Fair, Brown and Trembling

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Fair, Brown and Trembling is an Irish fairy tale collected by Jeremiah Curtin in Myths and Folk-lore of Ireland[1] and Joseph Jacobs in his Celtic Fairy Tales.[2]

It is Aarne-Thompson type 510A. Other tales of this type include Cinderella, Finette Cendron, The Golden Slipper, Katie Woodencloak, Rushen Coatie, The Sharp Grey Sheep, The Story of Tam and Cam, and The Wonderful Birch.[3]

Synopsis[edit]

King Hugh Cùrucha had three daughters: Fair, Brown, and Trembling. Since Trembling was the most beautiful, her older sisters made her stay at home, for fear that she would marry before them. After seven years, the son of the king of Emania fell in love with Fair. A henwife told Trembling she should go to church; when she objected that she had no suitable dress, the henwife gave her one, a horse, a honey-finger, and a honey-bird and told her to leave as soon as Mass was done. She obeyed, and got away before any man came near her. After two more times, the son of the king of Emania forgot Fair for the woman who had come to church and ran after her, managing to get her shoe when she rode off.

The king's son looked for the woman whose foot the shoe fit, although the other king's sons warned him that he would have to fight them for her. They searched all over, and when they came to the house, they insisted on trying Trembling as well. The king's son said at once that she was the woman; Trembling went off and reappeared in the clothing she had worn to church, and everyone else agreed.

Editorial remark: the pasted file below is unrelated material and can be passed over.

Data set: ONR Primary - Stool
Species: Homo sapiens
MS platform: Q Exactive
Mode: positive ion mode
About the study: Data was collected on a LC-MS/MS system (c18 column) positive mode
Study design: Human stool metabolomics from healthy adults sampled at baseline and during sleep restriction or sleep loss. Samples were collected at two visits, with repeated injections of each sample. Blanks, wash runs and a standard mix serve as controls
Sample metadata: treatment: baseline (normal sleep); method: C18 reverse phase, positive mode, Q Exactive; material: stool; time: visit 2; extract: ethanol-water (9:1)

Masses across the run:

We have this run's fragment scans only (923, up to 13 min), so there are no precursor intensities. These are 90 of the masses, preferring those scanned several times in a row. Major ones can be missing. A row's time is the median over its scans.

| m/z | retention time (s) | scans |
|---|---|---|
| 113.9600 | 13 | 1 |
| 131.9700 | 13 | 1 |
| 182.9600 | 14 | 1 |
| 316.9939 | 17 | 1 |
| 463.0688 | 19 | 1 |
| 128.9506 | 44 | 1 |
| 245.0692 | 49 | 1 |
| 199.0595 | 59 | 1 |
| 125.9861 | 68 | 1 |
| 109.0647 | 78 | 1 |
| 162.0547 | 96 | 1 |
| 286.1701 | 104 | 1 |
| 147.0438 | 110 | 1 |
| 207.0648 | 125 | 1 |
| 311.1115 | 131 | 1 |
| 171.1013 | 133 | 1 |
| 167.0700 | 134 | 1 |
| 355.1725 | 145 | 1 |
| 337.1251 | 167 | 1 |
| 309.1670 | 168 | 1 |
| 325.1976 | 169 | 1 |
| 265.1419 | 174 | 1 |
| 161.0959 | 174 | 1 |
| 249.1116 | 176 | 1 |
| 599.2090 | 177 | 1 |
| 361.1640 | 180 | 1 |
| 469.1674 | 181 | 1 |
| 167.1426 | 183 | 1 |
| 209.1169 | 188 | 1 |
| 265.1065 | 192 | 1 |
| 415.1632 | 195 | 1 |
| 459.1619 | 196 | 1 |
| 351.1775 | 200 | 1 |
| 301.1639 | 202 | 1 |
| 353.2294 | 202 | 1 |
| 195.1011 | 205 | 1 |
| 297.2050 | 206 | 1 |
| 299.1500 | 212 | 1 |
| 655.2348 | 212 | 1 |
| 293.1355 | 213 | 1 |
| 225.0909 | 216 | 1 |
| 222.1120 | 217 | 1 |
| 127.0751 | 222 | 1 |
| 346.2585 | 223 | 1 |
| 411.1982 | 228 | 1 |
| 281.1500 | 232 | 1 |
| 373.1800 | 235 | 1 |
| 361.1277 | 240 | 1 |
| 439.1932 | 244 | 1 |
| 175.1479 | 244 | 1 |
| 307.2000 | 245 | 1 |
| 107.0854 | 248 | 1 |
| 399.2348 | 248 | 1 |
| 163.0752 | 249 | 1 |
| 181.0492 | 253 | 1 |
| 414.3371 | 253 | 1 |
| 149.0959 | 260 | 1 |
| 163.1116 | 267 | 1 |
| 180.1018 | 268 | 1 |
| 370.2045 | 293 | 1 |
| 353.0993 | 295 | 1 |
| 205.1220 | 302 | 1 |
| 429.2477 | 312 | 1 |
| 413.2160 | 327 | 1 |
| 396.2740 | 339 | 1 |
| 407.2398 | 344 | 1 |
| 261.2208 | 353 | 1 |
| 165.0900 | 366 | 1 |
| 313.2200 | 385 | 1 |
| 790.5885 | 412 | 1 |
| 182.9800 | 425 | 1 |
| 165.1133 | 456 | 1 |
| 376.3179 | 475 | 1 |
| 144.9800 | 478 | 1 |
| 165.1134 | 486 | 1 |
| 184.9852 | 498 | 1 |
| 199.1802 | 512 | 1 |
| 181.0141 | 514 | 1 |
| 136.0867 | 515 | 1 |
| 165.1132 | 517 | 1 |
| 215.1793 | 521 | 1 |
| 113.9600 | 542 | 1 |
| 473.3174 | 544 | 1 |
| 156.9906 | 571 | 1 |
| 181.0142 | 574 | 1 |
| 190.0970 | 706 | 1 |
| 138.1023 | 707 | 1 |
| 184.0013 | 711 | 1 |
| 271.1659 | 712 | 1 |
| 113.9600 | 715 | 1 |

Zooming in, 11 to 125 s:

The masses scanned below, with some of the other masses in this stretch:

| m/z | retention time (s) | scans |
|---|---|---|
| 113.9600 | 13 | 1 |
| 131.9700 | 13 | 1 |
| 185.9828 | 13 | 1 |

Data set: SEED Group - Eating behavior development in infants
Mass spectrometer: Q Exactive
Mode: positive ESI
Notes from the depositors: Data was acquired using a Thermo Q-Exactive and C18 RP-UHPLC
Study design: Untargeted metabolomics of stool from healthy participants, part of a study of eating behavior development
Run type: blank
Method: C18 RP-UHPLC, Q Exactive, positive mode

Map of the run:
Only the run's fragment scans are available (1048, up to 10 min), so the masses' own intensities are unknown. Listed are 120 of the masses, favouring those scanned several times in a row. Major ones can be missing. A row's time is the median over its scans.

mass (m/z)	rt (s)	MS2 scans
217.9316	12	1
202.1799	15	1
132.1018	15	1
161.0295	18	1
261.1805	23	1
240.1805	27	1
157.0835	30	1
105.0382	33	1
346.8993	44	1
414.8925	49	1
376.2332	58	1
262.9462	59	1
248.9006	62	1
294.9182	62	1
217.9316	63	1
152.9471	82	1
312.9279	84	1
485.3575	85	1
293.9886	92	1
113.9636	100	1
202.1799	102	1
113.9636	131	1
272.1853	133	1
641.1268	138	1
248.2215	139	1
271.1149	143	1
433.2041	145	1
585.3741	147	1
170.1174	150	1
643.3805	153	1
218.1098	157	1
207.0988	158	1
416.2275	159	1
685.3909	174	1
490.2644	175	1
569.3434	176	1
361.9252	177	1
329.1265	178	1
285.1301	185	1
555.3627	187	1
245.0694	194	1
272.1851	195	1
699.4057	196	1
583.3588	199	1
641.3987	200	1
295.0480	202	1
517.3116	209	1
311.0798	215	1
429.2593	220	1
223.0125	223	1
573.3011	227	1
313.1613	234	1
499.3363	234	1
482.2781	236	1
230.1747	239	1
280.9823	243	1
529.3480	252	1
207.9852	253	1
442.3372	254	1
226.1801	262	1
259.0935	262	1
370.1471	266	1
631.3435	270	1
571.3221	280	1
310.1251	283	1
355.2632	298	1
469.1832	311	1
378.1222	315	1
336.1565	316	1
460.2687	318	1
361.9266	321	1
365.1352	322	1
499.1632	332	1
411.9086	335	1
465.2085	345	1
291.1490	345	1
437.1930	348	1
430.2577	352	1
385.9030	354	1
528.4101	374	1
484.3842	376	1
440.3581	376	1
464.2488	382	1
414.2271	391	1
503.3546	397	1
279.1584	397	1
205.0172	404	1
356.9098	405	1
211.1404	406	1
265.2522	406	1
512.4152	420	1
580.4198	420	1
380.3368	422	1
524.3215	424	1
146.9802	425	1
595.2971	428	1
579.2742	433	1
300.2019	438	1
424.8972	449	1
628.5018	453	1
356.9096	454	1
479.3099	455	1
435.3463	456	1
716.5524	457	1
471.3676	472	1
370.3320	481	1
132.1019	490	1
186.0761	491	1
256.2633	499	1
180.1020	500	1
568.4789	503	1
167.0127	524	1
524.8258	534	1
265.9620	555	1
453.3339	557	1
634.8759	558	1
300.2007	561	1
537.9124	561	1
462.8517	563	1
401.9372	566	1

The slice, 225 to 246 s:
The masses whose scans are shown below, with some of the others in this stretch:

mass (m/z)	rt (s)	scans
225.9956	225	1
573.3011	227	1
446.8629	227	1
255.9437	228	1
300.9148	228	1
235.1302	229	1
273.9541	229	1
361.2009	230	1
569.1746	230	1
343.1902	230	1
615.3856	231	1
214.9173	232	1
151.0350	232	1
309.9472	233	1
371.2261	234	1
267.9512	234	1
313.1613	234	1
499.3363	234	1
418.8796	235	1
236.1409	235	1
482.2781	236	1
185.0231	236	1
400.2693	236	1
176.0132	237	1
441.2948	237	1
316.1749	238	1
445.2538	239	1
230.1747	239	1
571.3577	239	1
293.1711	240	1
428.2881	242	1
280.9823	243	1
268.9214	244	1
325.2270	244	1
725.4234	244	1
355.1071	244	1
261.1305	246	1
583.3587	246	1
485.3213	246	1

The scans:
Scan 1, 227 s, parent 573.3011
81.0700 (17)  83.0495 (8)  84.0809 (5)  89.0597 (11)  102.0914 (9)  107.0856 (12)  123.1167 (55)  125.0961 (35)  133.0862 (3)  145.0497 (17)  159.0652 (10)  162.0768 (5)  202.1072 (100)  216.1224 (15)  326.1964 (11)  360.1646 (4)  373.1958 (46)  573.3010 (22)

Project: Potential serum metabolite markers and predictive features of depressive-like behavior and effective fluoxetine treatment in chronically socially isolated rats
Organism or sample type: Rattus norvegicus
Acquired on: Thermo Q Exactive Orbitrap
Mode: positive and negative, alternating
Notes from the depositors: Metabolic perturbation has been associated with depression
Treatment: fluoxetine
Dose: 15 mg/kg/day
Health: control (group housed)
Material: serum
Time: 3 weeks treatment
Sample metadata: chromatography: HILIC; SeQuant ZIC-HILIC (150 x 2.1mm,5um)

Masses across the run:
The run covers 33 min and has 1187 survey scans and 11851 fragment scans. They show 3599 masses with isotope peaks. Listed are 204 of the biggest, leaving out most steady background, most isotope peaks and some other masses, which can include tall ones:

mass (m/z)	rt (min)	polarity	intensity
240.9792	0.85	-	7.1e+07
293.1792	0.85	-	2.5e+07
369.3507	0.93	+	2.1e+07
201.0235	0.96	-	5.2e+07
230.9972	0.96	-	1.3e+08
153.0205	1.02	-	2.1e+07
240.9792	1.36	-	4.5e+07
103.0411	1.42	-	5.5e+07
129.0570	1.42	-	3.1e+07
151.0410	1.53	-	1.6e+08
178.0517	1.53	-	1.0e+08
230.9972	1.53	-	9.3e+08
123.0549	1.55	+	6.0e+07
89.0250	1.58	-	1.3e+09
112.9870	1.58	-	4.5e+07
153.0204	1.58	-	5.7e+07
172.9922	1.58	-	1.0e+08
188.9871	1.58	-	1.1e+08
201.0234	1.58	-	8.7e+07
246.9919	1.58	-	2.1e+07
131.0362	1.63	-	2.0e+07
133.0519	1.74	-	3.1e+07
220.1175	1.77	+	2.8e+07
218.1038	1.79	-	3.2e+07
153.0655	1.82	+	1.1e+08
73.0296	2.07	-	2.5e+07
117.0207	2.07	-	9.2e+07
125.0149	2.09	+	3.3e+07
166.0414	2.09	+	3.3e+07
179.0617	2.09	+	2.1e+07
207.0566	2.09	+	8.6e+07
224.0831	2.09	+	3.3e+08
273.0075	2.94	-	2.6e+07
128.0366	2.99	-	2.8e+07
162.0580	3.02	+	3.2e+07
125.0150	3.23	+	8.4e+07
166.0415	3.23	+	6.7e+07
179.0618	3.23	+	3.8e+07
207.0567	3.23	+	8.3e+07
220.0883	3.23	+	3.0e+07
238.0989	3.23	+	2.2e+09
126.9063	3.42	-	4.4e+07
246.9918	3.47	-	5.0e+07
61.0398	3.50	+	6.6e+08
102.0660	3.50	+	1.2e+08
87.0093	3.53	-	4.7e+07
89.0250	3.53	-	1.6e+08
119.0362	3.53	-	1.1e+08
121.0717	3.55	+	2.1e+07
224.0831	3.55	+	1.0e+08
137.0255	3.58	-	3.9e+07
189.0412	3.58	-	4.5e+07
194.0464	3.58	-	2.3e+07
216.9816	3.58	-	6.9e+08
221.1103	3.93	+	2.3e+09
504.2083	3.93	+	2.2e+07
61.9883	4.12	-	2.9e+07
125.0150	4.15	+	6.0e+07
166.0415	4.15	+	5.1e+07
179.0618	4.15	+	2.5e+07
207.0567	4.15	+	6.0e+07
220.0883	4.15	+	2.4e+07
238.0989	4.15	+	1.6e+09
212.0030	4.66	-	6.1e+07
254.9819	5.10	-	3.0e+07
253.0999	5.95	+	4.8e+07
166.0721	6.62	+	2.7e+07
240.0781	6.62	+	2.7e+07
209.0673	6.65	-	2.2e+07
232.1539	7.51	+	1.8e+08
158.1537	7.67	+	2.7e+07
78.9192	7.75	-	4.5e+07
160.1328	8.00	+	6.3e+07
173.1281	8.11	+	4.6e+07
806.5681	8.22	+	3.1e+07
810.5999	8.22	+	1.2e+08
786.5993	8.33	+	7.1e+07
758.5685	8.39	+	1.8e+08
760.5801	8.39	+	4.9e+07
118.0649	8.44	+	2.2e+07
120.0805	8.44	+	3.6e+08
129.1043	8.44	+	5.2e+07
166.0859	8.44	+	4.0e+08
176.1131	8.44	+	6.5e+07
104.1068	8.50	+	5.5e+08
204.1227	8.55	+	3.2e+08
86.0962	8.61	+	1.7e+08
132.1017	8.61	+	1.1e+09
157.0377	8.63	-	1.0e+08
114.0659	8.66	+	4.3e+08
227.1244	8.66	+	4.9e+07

The sons of foreign kings fought him for her, but the king's son defeated them all, and the Irish king's sons said they would not fight one of their own. So the king's son and Trembling got married. Trembling had a son, and her husband sent for Fair to help her. One day, when they walked by the seashore, Fair pushed Trembling in. A whale swallowed Trembling, and Fair passed herself off as her sister. The prince put his sword in bed between them, declaring that if she were his wife, it would grow warm, and if not, it would grow cold. In the morning, it was cold.

A cowherd had seen Fair push Trembling in and saw the whale swallow her. The next day, he saw the whale spit her back up. She told him that the whale would swallow and spit her back up three times, and she could not leave the beach. Unless her husband rescued her by shooting the whale in a spot on its back, she would not be freed.

Her sister gave the cowherd a drink that made him forget the first time, but the second, he told the prince. The prince shot the whale. They sent word to her father, who said that they could execute Fair if they wanted to. They told him he could do as he pleased, so the father abandoned her on the sea in a barrel, with provisions.

Their next child was a daughter, and they decided to marry her to the cowherd.

Motifs[edit]

The heroine being disposed of also appears in The Twa Sisters, Bushy Bride, and The Sea-Maiden; in the latter two, the heroine must be rescued by the hero.

See also[edit]

References[edit]

  1. ^ Jeremiah Curtin, Myths and Folk-lore of Ireland, "Fair, Brown and Trembling"
  2. ^ Joseph Jacobs, Celtic Fairy Tales, "Fair, Brown and Trembling"
  3. ^ Heidi Anne Heiner, "Tales Similar to Cinderella"